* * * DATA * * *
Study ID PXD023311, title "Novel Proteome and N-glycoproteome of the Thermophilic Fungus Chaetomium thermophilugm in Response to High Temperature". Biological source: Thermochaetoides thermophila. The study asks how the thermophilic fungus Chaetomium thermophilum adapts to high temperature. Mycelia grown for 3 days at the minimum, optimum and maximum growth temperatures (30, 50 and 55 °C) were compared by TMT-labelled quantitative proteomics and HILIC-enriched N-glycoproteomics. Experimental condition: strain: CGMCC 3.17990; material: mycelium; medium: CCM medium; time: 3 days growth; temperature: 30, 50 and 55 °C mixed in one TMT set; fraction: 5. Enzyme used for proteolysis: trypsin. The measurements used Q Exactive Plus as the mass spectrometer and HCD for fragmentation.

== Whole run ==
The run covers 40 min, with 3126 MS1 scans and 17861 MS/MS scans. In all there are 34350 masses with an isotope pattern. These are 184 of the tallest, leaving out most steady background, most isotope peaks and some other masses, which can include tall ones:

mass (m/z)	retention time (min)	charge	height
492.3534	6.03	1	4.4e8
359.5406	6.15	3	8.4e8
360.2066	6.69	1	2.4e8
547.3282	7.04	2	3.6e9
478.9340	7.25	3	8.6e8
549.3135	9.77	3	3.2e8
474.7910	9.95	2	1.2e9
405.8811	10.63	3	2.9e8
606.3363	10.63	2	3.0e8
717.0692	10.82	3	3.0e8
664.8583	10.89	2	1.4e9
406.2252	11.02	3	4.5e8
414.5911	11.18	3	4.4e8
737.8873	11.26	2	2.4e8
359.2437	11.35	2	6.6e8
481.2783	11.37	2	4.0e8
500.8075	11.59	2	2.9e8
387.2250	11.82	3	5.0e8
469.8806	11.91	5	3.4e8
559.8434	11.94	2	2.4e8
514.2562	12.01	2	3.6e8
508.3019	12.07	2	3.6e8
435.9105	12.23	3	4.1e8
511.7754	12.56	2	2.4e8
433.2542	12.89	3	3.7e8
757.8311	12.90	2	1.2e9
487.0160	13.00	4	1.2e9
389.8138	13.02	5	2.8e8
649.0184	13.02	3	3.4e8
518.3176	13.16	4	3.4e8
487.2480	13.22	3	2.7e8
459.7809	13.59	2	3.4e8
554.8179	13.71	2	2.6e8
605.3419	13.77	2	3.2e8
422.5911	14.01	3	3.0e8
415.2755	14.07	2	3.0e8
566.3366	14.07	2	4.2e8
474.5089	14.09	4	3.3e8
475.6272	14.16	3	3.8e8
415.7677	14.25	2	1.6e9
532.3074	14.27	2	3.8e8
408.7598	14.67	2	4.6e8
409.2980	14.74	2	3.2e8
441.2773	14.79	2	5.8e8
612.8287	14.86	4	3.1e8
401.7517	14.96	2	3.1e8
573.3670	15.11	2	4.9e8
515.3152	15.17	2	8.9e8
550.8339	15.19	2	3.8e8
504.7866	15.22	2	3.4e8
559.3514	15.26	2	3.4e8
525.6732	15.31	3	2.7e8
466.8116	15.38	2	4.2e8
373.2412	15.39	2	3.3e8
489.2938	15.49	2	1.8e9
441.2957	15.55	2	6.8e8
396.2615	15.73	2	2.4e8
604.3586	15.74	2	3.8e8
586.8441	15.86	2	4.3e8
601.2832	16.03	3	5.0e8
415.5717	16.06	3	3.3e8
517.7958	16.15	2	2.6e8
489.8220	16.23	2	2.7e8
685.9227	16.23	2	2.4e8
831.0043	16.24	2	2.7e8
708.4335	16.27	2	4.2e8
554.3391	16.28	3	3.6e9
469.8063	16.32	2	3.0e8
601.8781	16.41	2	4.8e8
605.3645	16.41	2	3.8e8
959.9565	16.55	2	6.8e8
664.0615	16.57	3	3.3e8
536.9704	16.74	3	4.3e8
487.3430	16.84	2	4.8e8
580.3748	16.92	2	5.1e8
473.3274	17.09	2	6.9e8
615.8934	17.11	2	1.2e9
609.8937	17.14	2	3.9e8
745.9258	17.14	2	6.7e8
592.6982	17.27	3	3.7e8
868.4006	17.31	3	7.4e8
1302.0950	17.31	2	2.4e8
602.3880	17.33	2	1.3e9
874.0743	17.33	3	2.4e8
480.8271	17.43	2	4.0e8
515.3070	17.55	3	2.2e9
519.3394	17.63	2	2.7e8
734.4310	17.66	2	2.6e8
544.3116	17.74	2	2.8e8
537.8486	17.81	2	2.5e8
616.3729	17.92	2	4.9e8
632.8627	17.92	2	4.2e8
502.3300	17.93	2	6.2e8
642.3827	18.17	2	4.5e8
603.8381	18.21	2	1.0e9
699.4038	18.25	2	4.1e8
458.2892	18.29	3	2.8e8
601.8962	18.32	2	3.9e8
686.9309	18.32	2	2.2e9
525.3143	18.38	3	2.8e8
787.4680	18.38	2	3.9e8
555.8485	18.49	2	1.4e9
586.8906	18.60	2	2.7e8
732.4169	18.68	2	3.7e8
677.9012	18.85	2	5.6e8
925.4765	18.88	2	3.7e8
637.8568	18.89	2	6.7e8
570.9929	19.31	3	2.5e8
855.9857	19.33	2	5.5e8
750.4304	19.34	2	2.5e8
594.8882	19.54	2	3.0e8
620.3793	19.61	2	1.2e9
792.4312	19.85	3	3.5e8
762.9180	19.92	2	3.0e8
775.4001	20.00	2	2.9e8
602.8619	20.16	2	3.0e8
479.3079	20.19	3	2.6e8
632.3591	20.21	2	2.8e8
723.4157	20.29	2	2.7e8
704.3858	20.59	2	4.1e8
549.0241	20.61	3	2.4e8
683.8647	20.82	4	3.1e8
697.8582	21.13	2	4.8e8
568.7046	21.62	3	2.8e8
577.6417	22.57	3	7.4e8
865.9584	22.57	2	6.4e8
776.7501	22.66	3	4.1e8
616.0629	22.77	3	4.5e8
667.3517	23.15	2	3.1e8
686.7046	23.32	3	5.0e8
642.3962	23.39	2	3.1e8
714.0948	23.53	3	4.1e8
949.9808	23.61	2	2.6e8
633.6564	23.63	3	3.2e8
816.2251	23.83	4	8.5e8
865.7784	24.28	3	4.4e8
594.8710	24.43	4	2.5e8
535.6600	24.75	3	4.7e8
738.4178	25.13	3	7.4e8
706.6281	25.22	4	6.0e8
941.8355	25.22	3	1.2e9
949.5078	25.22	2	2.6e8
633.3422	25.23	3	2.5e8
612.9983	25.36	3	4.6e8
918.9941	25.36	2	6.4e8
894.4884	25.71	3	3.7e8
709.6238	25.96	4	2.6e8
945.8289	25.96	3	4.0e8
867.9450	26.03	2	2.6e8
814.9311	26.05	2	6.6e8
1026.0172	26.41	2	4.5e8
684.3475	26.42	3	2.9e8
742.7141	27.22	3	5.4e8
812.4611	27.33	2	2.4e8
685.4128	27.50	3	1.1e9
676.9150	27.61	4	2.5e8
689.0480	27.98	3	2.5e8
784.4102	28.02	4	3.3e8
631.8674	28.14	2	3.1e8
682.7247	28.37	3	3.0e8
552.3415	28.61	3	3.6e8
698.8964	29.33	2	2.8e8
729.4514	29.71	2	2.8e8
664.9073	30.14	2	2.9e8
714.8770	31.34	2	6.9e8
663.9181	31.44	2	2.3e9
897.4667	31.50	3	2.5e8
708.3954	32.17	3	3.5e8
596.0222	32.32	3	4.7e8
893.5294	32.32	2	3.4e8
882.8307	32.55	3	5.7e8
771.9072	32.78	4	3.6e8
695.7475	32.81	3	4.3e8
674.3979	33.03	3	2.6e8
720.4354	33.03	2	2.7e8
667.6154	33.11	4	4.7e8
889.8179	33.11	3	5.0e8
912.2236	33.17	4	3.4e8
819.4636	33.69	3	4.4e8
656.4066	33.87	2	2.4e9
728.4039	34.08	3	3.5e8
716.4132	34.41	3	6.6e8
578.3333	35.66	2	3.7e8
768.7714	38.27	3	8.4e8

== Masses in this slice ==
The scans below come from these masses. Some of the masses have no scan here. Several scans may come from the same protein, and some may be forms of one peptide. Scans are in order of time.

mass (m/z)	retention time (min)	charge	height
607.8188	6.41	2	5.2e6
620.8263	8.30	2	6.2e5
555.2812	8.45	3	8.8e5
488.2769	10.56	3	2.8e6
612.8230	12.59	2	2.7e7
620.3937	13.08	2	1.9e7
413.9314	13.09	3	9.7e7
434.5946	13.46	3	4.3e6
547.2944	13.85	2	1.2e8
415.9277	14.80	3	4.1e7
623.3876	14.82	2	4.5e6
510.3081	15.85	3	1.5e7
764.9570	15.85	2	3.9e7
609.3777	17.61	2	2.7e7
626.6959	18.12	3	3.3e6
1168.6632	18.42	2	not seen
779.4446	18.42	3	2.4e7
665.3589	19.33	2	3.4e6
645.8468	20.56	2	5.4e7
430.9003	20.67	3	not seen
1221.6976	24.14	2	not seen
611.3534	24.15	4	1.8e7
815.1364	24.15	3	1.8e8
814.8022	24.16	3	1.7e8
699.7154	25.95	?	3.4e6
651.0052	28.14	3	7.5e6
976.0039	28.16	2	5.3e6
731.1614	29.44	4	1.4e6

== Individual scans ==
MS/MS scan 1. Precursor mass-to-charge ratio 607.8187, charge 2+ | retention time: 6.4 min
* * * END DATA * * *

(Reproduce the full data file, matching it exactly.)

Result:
Study ID PXD023311, title "Novel Proteome and N-glycoproteome of the Thermophilic Fungus Chaetomium thermophilugm in Response to High Temperature". Biological source: Thermochaetoides thermophila. The study asks how the thermophilic fungus Chaetomium thermophilum adapts to high temperature. Mycelia grown for 3 days at the minimum, optimum and maximum growth temperatures (30, 50 and 55 °C) were compared by TMT-labelled quantitative proteomics and HILIC-enriched N-glycoproteomics. Experimental condition: strain: CGMCC 3.17990; material: mycelium; medium: CCM medium; time: 3 days growth; temperature: 30, 50 and 55 °C mixed in one TMT set; fraction: 5. Enzyme used for proteolysis: trypsin. The measurements used Q Exactive Plus as the mass spectrometer and HCD for fragmentation.

== Whole run ==
The run covers 40 min, with 3126 MS1 scans and 17861 MS/MS scans. In all there are 34350 masses with an isotope pattern. These are 184 of the tallest, leaving out most steady background, most isotope peaks and some other masses, which can include tall ones:

mass (m/z)	retention time (min)	charge	height
492.3534	6.03	1	4.4e8
359.5406	6.15	3	8.4e8
360.2066	6.69	1	2.4e8
547.3282	7.04	2	3.6e9
478.9340	7.25	3	8.6e8
549.3135	9.77	3	3.2e8
474.7910	9.95	2	1.2e9
405.8811	10.63	3	2.9e8
606.3363	10.63	2	3.0e8
717.0692	10.82	3	3.0e8
664.8583	10.89	2	1.4e9
406.2252	11.02	3	4.5e8
414.5911	11.18	3	4.4e8
737.8873	11.26	2	2.4e8
359.2437	11.35	2	6.6e8
481.2783	11.37	2	4.0e8
500.8075	11.59	2	2.9e8
387.2250	11.82	3	5.0e8
469.8806	11.91	5	3.4e8
559.8434	11.94	2	2.4e8
514.2562	12.01	2	3.6e8
508.3019	12.07	2	3.6e8
435.9105	12.23	3	4.1e8
511.7754	12.56	2	2.4e8
433.2542	12.89	3	3.7e8
757.8311	12.90	2	1.2e9
487.0160	13.00	4	1.2e9
389.8138	13.02	5	2.8e8
649.0184	13.02	3	3.4e8
518.3176	13.16	4	3.4e8
487.2480	13.22	3	2.7e8
459.7809	13.59	2	3.4e8
554.8179	13.71	2	2.6e8
605.3419	13.77	2	3.2e8
422.5911	14.01	3	3.0e8
415.2755	14.07	2	3.0e8
566.3366	14.07	2	4.2e8
474.5089	14.09	4	3.3e8
475.6272	14.16	3	3.8e8
415.7677	14.25	2	1.6e9
532.3074	14.27	2	3.8e8
408.7598	14.67	2	4.6e8
409.2980	14.74	2	3.2e8
441.2773	14.79	2	5.8e8
612.8287	14.86	4	3.1e8
401.7517	14.96	2	3.1e8
573.3670	15.11	2	4.9e8
515.3152	15.17	2	8.9e8
550.8339	15.19	2	3.8e8
504.7866	15.22	2	3.4e8
559.3514	15.26	2	3.4e8
525.6732	15.31	3	2.7e8
466.8116	15.38	2	4.2e8
373.2412	15.39	2	3.3e8
489.2938	15.49	2	1.8e9
441.2957	15.55	2	6.8e8
396.2615	15.73	2	2.4e8
604.3586	15.74	2	3.8e8
586.8441	15.86	2	4.3e8
601.2832	16.03	3	5.0e8
415.5717	16.06	3	3.3e8
517.7958	16.15	2	2.6e8
489.8220	16.23	2	2.7e8
685.9227	16.23	2	2.4e8
831.0043	16.24	2	2.7e8
708.4335	16.27	2	4.2e8
554.3391	16.28	3	3.6e9
469.8063	16.32	2	3.0e8
601.8781	16.41	2	4.8e8
605.3645	16.41	2	3.8e8
959.9565	16.55	2	6.8e8
664.0615	16.57	3	3.3e8
536.9704	16.74	3	4.3e8
487.3430	16.84	2	4.8e8
580.3748	16.92	2	5.1e8
473.3274	17.09	2	6.9e8
615.8934	17.11	2	1.2e9
609.8937	17.14	2	3.9e8
745.9258	17.14	2	6.7e8
592.6982	17.27	3	3.7e8
868.4006	17.31	3	7.4e8
1302.0950	17.31	2	2.4e8
602.3880	17.33	2	1.3e9
874.0743	17.33	3	2.4e8
480.8271	17.43	2	4.0e8
515.3070	17.55	3	2.2e9
519.3394	17.63	2	2.7e8
734.4310	17.66	2	2.6e8
544.3116	17.74	2	2.8e8
537.8486	17.81	2	2.5e8
616.3729	17.92	2	4.9e8
632.8627	17.92	2	4.2e8
502.3300	17.93	2	6.2e8
642.3827	18.17	2	4.5e8
603.8381	18.21	2	1.0e9
699.4038	18.25	2	4.1e8
458.2892	18.29	3	2.8e8
601.8962	18.32	2	3.9e8
686.9309	18.32	2	2.2e9
525.3143	18.38	3	2.8e8
787.4680	18.38	2	3.9e8
555.8485	18.49	2	1.4e9
586.8906	18.60	2	2.7e8
732.4169	18.68	2	3.7e8
677.9012	18.85	2	5.6e8
925.4765	18.88	2	3.7e8
637.8568	18.89	2	6.7e8
570.9929	19.31	3	2.5e8
855.9857	19.33	2	5.5e8
750.4304	19.34	2	2.5e8
594.8882	19.54	2	3.0e8
620.3793	19.61	2	1.2e9
792.4312	19.85	3	3.5e8
762.9180	19.92	2	3.0e8
775.4001	20.00	2	2.9e8
602.8619	20.16	2	3.0e8
479.3079	20.19	3	2.6e8
632.3591	20.21	2	2.8e8
723.4157	20.29	2	2.7e8
704.3858	20.59	2	4.1e8
549.0241	20.61	3	2.4e8
683.8647	20.82	4	3.1e8
697.8582	21.13	2	4.8e8
568.7046	21.62	3	2.8e8
577.6417	22.57	3	7.4e8
865.9584	22.57	2	6.4e8
776.7501	22.66	3	4.1e8
616.0629	22.77	3	4.5e8
667.3517	23.15	2	3.1e8
686.7046	23.32	3	5.0e8
642.3962	23.39	2	3.1e8
714.0948	23.53	3	4.1e8
949.9808	23.61	2	2.6e8
633.6564	23.63	3	3.2e8
816.2251	23.83	4	8.5e8
865.7784	24.28	3	4.4e8
594.8710	24.43	4	2.5e8
535.6600	24.75	3	4.7e8
738.4178	25.13	3	7.4e8
706.6281	25.22	4	6.0e8
941.8355	25.22	3	1.2e9
949.5078	25.22	2	2.6e8
633.3422	25.23	3	2.5e8
612.9983	25.36	3	4.6e8
918.9941	25.36	2	6.4e8
894.4884	25.71	3	3.7e8
709.6238	25.96	4	2.6e8
945.8289	25.96	3	4.0e8
867.9450	26.03	2	2.6e8
814.9311	26.05	2	6.6e8
1026.0172	26.41	2	4.5e8
684.3475	26.42	3	2.9e8
742.7141	27.22	3	5.4e8
812.4611	27.33	2	2.4e8
685.4128	27.50	3	1.1e9
676.9150	27.61	4	2.5e8
689.0480	27.98	3	2.5e8
784.4102	28.02	4	3.3e8
631.8674	28.14	2	3.1e8
682.7247	28.37	3	3.0e8
552.3415	28.61	3	3.6e8
698.8964	29.33	2	2.8e8
729.4514	29.71	2	2.8e8
664.9073	30.14	2	2.9e8
714.8770	31.34	2	6.9e8
663.9181	31.44	2	2.3e9
897.4667	31.50	3	2.5e8
708.3954	32.17	3	3.5e8
596.0222	32.32	3	4.7e8
893.5294	32.32	2	3.4e8
882.8307	32.55	3	5.7e8
771.9072	32.78	4	3.6e8
695.7475	32.81	3	4.3e8
674.3979	33.03	3	2.6e8
720.4354	33.03	2	2.7e8
667.6154	33.11	4	4.7e8
889.8179	33.11	3	5.0e8
912.2236	33.17	4	3.4e8
819.4636	33.69	3	4.4e8
656.4066	33.87	2	2.4e9
728.4039	34.08	3	3.5e8
716.4132	34.41	3	6.6e8
578.3333	35.66	2	3.7e8
768.7714	38.27	3	8.4e8

== Masses in this slice ==
The scans below come from these masses. Some of the masses have no scan here. Several scans may come from the same protein, and some may be forms of one peptide. Scans are in order of time.

mass (m/z)	retention time (min)	charge	height
607.8188	6.41	2	5.2e6
620.8263	8.30	2	6.2e5
555.2812	8.45	3	8.8e5
488.2769	10.56	3	2.8e6
612.8230	12.59	2	2.7e7
620.3937	13.08	2	1.9e7
413.9314	13.09	3	9.7e7
434.5946	13.46	3	4.3e6
547.2944	13.85	2	1.2e8
415.9277	14.80	3	4.1e7
623.3876	14.82	2	4.5e6
510.3081	15.85	3	1.5e7
764.9570	15.85	2	3.9e7
609.3777	17.61	2	2.7e7
626.6959	18.12	3	3.3e6
1168.6632	18.42	2	not seen
779.4446	18.42	3	2.4e7
665.3589	19.33	2	3.4e6
645.8468	20.56	2	5.4e7
430.9003	20.67	3	not seen
1221.6976	24.14	2	not seen
611.3534	24.15	4	1.8e7
815.1364	24.15	3	1.8e8
814.8022	24.16	3	1.7e8
699.7154	25.95	?	3.4e6
651.0052	28.14	3	7.5e6
976.0039	28.16	2	5.3e6
731.1614	29.44	4	1.4e6

== Individual scans ==
MS/MS scan 1. Precursor mass-to-charge ratio 607.8187, charge 2+ | retention time: 6.4 min